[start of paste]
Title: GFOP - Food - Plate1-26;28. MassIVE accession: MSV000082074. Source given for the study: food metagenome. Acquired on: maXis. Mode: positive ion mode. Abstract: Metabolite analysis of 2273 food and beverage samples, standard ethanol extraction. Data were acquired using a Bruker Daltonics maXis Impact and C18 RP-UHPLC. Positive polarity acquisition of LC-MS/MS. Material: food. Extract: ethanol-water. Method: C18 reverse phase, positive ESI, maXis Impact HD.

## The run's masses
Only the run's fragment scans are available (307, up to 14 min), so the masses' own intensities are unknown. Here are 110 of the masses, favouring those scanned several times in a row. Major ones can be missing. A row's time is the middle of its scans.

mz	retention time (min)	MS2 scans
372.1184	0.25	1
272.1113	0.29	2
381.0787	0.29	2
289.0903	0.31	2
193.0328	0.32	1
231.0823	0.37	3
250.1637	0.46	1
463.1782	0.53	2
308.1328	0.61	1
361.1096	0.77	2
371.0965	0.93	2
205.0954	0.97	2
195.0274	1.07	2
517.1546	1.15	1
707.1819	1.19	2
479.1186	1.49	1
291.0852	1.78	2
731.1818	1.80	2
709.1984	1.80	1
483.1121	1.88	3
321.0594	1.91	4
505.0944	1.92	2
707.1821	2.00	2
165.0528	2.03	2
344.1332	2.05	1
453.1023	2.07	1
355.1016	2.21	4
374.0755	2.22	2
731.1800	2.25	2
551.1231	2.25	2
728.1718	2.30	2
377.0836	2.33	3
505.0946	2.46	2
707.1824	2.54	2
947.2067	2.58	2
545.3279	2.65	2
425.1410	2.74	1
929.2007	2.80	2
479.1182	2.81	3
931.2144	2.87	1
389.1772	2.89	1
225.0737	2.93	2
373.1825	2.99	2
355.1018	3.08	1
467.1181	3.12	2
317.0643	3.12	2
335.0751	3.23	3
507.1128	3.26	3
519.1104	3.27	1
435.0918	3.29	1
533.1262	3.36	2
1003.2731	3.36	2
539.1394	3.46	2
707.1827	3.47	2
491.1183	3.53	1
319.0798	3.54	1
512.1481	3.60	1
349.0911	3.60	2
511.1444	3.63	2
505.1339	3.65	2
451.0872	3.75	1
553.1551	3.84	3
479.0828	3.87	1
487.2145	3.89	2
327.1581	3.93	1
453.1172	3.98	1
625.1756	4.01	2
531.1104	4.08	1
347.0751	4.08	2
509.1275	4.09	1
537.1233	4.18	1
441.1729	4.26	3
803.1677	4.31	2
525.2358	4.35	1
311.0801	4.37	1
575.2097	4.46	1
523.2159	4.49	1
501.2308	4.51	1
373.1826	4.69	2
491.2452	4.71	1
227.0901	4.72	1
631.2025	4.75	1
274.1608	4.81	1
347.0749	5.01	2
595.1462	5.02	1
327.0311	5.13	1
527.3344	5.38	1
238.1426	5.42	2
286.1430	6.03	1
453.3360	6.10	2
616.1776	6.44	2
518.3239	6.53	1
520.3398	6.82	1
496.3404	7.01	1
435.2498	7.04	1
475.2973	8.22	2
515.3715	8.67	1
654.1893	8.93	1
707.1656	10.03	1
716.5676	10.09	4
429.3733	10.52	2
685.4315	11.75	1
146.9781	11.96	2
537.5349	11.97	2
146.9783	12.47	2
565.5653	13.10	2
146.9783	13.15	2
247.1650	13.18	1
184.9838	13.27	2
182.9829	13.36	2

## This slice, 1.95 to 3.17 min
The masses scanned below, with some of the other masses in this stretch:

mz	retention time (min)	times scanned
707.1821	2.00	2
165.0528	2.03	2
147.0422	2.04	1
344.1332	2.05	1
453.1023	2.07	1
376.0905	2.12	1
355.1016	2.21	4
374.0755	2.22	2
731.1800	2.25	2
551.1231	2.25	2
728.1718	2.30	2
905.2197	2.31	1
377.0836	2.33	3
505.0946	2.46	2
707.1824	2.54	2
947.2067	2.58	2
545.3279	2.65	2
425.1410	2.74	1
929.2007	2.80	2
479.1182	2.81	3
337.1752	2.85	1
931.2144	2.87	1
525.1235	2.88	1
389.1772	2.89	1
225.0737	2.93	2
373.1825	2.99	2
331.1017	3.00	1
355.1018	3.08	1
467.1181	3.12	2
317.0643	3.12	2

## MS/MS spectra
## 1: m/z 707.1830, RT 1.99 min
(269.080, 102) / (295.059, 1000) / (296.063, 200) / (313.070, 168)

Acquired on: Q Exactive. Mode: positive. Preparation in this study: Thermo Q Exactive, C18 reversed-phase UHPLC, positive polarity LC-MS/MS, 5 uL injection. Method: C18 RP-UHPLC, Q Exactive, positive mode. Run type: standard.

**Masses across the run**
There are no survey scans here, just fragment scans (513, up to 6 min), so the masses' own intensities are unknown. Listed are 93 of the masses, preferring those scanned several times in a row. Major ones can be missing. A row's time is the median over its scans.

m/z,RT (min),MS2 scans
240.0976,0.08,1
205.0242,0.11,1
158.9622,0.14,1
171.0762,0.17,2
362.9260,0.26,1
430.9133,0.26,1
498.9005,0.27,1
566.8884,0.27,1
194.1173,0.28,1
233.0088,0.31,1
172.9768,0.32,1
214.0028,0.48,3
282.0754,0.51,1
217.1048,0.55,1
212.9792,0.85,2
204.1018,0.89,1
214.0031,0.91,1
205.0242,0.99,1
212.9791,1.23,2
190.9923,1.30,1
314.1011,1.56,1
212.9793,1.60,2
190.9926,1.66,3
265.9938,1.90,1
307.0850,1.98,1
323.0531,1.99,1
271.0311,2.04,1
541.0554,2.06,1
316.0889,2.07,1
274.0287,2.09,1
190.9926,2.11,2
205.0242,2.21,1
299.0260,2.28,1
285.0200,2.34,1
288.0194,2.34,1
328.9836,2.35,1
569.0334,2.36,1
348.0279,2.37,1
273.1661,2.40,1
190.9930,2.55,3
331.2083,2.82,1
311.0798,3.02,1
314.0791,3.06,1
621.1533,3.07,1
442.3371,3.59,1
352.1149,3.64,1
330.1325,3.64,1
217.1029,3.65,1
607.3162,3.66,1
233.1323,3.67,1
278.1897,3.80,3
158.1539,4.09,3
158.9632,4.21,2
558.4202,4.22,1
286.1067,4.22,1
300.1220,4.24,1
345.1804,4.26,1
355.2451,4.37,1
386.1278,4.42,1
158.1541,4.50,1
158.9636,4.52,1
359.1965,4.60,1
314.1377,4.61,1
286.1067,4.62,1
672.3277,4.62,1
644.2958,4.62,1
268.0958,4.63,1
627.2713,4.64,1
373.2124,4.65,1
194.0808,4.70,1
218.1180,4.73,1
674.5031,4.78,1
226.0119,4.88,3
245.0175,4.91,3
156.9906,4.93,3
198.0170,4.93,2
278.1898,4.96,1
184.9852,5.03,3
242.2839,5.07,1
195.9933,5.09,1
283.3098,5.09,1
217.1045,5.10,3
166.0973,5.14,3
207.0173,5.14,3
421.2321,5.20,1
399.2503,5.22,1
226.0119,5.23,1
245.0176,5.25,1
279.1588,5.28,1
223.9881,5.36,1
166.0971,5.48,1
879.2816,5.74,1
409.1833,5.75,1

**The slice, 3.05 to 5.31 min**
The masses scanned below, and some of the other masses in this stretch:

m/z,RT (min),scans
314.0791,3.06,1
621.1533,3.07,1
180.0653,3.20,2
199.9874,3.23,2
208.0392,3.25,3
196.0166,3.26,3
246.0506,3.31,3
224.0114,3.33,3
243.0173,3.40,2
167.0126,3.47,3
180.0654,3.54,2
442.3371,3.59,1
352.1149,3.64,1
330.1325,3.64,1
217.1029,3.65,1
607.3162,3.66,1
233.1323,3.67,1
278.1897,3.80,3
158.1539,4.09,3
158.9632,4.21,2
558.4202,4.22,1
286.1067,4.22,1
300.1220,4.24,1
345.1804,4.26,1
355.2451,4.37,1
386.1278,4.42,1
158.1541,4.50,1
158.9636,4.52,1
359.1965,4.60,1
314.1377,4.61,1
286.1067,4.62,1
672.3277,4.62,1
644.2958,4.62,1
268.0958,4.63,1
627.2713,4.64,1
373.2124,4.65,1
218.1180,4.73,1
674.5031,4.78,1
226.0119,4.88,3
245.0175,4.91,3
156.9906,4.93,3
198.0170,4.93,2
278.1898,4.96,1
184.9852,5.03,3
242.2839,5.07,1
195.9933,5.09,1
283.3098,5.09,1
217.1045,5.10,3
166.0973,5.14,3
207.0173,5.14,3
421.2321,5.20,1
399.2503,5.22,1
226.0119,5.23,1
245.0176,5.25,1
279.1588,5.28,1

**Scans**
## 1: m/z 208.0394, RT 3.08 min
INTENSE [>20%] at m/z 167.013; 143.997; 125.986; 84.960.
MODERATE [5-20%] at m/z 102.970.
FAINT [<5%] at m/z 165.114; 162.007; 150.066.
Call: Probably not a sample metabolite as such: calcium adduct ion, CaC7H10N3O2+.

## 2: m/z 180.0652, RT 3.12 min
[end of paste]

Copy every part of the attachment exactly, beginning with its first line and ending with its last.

Title: GFOP - Food - Plate1-26;28. MassIVE accession: MSV000082074. Source given for the study: food metagenome. Acquired on: maXis. Mode: positive ion mode. Abstract: Metabolite analysis of 2273 food and beverage samples, standard ethanol extraction. Data were acquired using a Bruker Daltonics maXis Impact and C18 RP-UHPLC. Positive polarity acquisition of LC-MS/MS. Material: food. Extract: ethanol-water. Method: C18 reverse phase, positive ESI, maXis Impact HD.

## The run's masses
Only the run's fragment scans are available (307, up to 14 min), so the masses' own intensities are unknown. Here are 110 of the masses, favouring those scanned several times in a row. Major ones can be missing. A row's time is the middle of its scans.

mz	retention time (min)	MS2 scans
372.1184	0.25	1
272.1113	0.29	2
381.0787	0.29	2
289.0903	0.31	2
193.0328	0.32	1
231.0823	0.37	3
250.1637	0.46	1
463.1782	0.53	2
308.1328	0.61	1
361.1096	0.77	2
371.0965	0.93	2
205.0954	0.97	2
195.0274	1.07	2
517.1546	1.15	1
707.1819	1.19	2
479.1186	1.49	1
291.0852	1.78	2
731.1818	1.80	2
709.1984	1.80	1
483.1121	1.88	3
321.0594	1.91	4
505.0944	1.92	2
707.1821	2.00	2
165.0528	2.03	2
344.1332	2.05	1
453.1023	2.07	1
355.1016	2.21	4
374.0755	2.22	2
731.1800	2.25	2
551.1231	2.25	2
728.1718	2.30	2
377.0836	2.33	3
505.0946	2.46	2
707.1824	2.54	2
947.2067	2.58	2
545.3279	2.65	2
425.1410	2.74	1
929.2007	2.80	2
479.1182	2.81	3
931.2144	2.87	1
389.1772	2.89	1
225.0737	2.93	2
373.1825	2.99	2
355.1018	3.08	1
467.1181	3.12	2
317.0643	3.12	2
335.0751	3.23	3
507.1128	3.26	3
519.1104	3.27	1
435.0918	3.29	1
533.1262	3.36	2
1003.2731	3.36	2
539.1394	3.46	2
707.1827	3.47	2
491.1183	3.53	1
319.0798	3.54	1
512.1481	3.60	1
349.0911	3.60	2
511.1444	3.63	2
505.1339	3.65	2
451.0872	3.75	1
553.1551	3.84	3
479.0828	3.87	1
487.2145	3.89	2
327.1581	3.93	1
453.1172	3.98	1
625.1756	4.01	2
531.1104	4.08	1
347.0751	4.08	2
509.1275	4.09	1
537.1233	4.18	1
441.1729	4.26	3
803.1677	4.31	2
525.2358	4.35	1
311.0801	4.37	1
575.2097	4.46	1
523.2159	4.49	1
501.2308	4.51	1
373.1826	4.69	2
491.2452	4.71	1
227.0901	4.72	1
631.2025	4.75	1
274.1608	4.81	1
347.0749	5.01	2
595.1462	5.02	1
327.0311	5.13	1
527.3344	5.38	1
238.1426	5.42	2
286.1430	6.03	1
453.3360	6.10	2
616.1776	6.44	2
518.3239	6.53	1
520.3398	6.82	1
496.3404	7.01	1
435.2498	7.04	1
475.2973	8.22	2
515.3715	8.67	1
654.1893	8.93	1
707.1656	10.03	1
716.5676	10.09	4
429.3733	10.52	2
685.4315	11.75	1
146.9781	11.96	2
537.5349	11.97	2
146.9783	12.47	2
565.5653	13.10	2
146.9783	13.15	2
247.1650	13.18	1
184.9838	13.27	2
182.9829	13.36	2

## This slice, 1.95 to 3.17 min
The masses scanned below, with some of the other masses in this stretch:

mz	retention time (min)	times scanned
707.1821	2.00	2
165.0528	2.03	2
147.0422	2.04	1
344.1332	2.05	1
453.1023	2.07	1
376.0905	2.12	1
355.1016	2.21	4
374.0755	2.22	2
731.1800	2.25	2
551.1231	2.25	2
728.1718	2.30	2
905.2197	2.31	1
377.0836	2.33	3
505.0946	2.46	2
707.1824	2.54	2
947.2067	2.58	2
545.3279	2.65	2
425.1410	2.74	1
929.2007	2.80	2
479.1182	2.81	3
337.1752	2.85	1
931.2144	2.87	1
525.1235	2.88	1
389.1772	2.89	1
225.0737	2.93	2
373.1825	2.99	2
331.1017	3.00	1
355.1018	3.08	1
467.1181	3.12	2
317.0643	3.12	2

## MS/MS spectra
## 1: m/z 707.1830, RT 1.99 min
(269.080, 102) / (295.059, 1000) / (296.063, 200) / (313.070, 168)

Acquired on: Q Exactive. Mode: positive. Preparation in this study: Thermo Q Exactive, C18 reversed-phase UHPLC, positive polarity LC-MS/MS, 5 uL injection. Method: C18 RP-UHPLC, Q Exactive, positive mode. Run type: standard.

**Masses across the run**
There are no survey scans here, just fragment scans (513, up to 6 min), so the masses' own intensities are unknown. Listed are 93 of the masses, preferring those scanned several times in a row. Major ones can be missing. A row's time is the median over its scans.

m/z,RT (min),MS2 scans
240.0976,0.08,1
205.0242,0.11,1
158.9622,0.14,1
171.0762,0.17,2
362.9260,0.26,1
430.9133,0.26,1
498.9005,0.27,1
566.8884,0.27,1
194.1173,0.28,1
233.0088,0.31,1
172.9768,0.32,1
214.0028,0.48,3
282.0754,0.51,1
217.1048,0.55,1
212.9792,0.85,2
204.1018,0.89,1
214.0031,0.91,1
205.0242,0.99,1
212.9791,1.23,2
190.9923,1.30,1
314.1011,1.56,1
212.9793,1.60,2
190.9926,1.66,3
265.9938,1.90,1
307.0850,1.98,1
323.0531,1.99,1
271.0311,2.04,1
541.0554,2.06,1
316.0889,2.07,1
274.0287,2.09,1
190.9926,2.11,2
205.0242,2.21,1
299.0260,2.28,1
285.0200,2.34,1
288.0194,2.34,1
328.9836,2.35,1
569.0334,2.36,1
348.0279,2.37,1
273.1661,2.40,1
190.9930,2.55,3
331.2083,2.82,1
311.0798,3.02,1
314.0791,3.06,1
621.1533,3.07,1
442.3371,3.59,1
352.1149,3.64,1
330.1325,3.64,1
217.1029,3.65,1
607.3162,3.66,1
233.1323,3.67,1
278.1897,3.80,3
158.1539,4.09,3
158.9632,4.21,2
558.4202,4.22,1
286.1067,4.22,1
300.1220,4.24,1
345.1804,4.26,1
355.2451,4.37,1
386.1278,4.42,1
158.1541,4.50,1
158.9636,4.52,1
359.1965,4.60,1
314.1377,4.61,1
286.1067,4.62,1
672.3277,4.62,1
644.2958,4.62,1
268.0958,4.63,1
627.2713,4.64,1
373.2124,4.65,1
194.0808,4.70,1
218.1180,4.73,1
674.5031,4.78,1
226.0119,4.88,3
245.0175,4.91,3
156.9906,4.93,3
198.0170,4.93,2
278.1898,4.96,1
184.9852,5.03,3
242.2839,5.07,1
195.9933,5.09,1
283.3098,5.09,1
217.1045,5.10,3
166.0973,5.14,3
207.0173,5.14,3
421.2321,5.20,1
399.2503,5.22,1
226.0119,5.23,1
245.0176,5.25,1
279.1588,5.28,1
223.9881,5.36,1
166.0971,5.48,1
879.2816,5.74,1
409.1833,5.75,1

**The slice, 3.05 to 5.31 min**
The masses scanned below, and some of the other masses in this stretch:

m/z,RT (min),scans
314.0791,3.06,1
621.1533,3.07,1
180.0653,3.20,2
199.9874,3.23,2
208.0392,3.25,3
196.0166,3.26,3
246.0506,3.31,3
224.0114,3.33,3
243.0173,3.40,2
167.0126,3.47,3
180.0654,3.54,2
442.3371,3.59,1
352.1149,3.64,1
330.1325,3.64,1
217.1029,3.65,1
607.3162,3.66,1
233.1323,3.67,1
278.1897,3.80,3
158.1539,4.09,3
158.9632,4.21,2
558.4202,4.22,1
286.1067,4.22,1
300.1220,4.24,1
345.1804,4.26,1
355.2451,4.37,1
386.1278,4.42,1
158.1541,4.50,1
158.9636,4.52,1
359.1965,4.60,1
314.1377,4.61,1
286.1067,4.62,1
672.3277,4.62,1
644.2958,4.62,1
268.0958,4.63,1
627.2713,4.64,1
373.2124,4.65,1
218.1180,4.73,1
674.5031,4.78,1
226.0119,4.88,3
245.0175,4.91,3
156.9906,4.93,3
198.0170,4.93,2
278.1898,4.96,1
184.9852,5.03,3
242.2839,5.07,1
195.9933,5.09,1
283.3098,5.09,1
217.1045,5.10,3
166.0973,5.14,3
207.0173,5.14,3
421.2321,5.20,1
399.2503,5.22,1
226.0119,5.23,1
245.0176,5.25,1
279.1588,5.28,1

**Scans**
## 1: m/z 208.0394, RT 3.08 min
INTENSE [>20%] at m/z 167.013; 143.997; 125.986; 84.960.
MODERATE [5-20%] at m/z 102.970.
FAINT [<5%] at m/z 165.114; 162.007; 150.066.
Call: Probably not a sample metabolite as such: calcium adduct ion, CaC7H10N3O2+.

## 2: m/z 180.0652, RT 3.12 min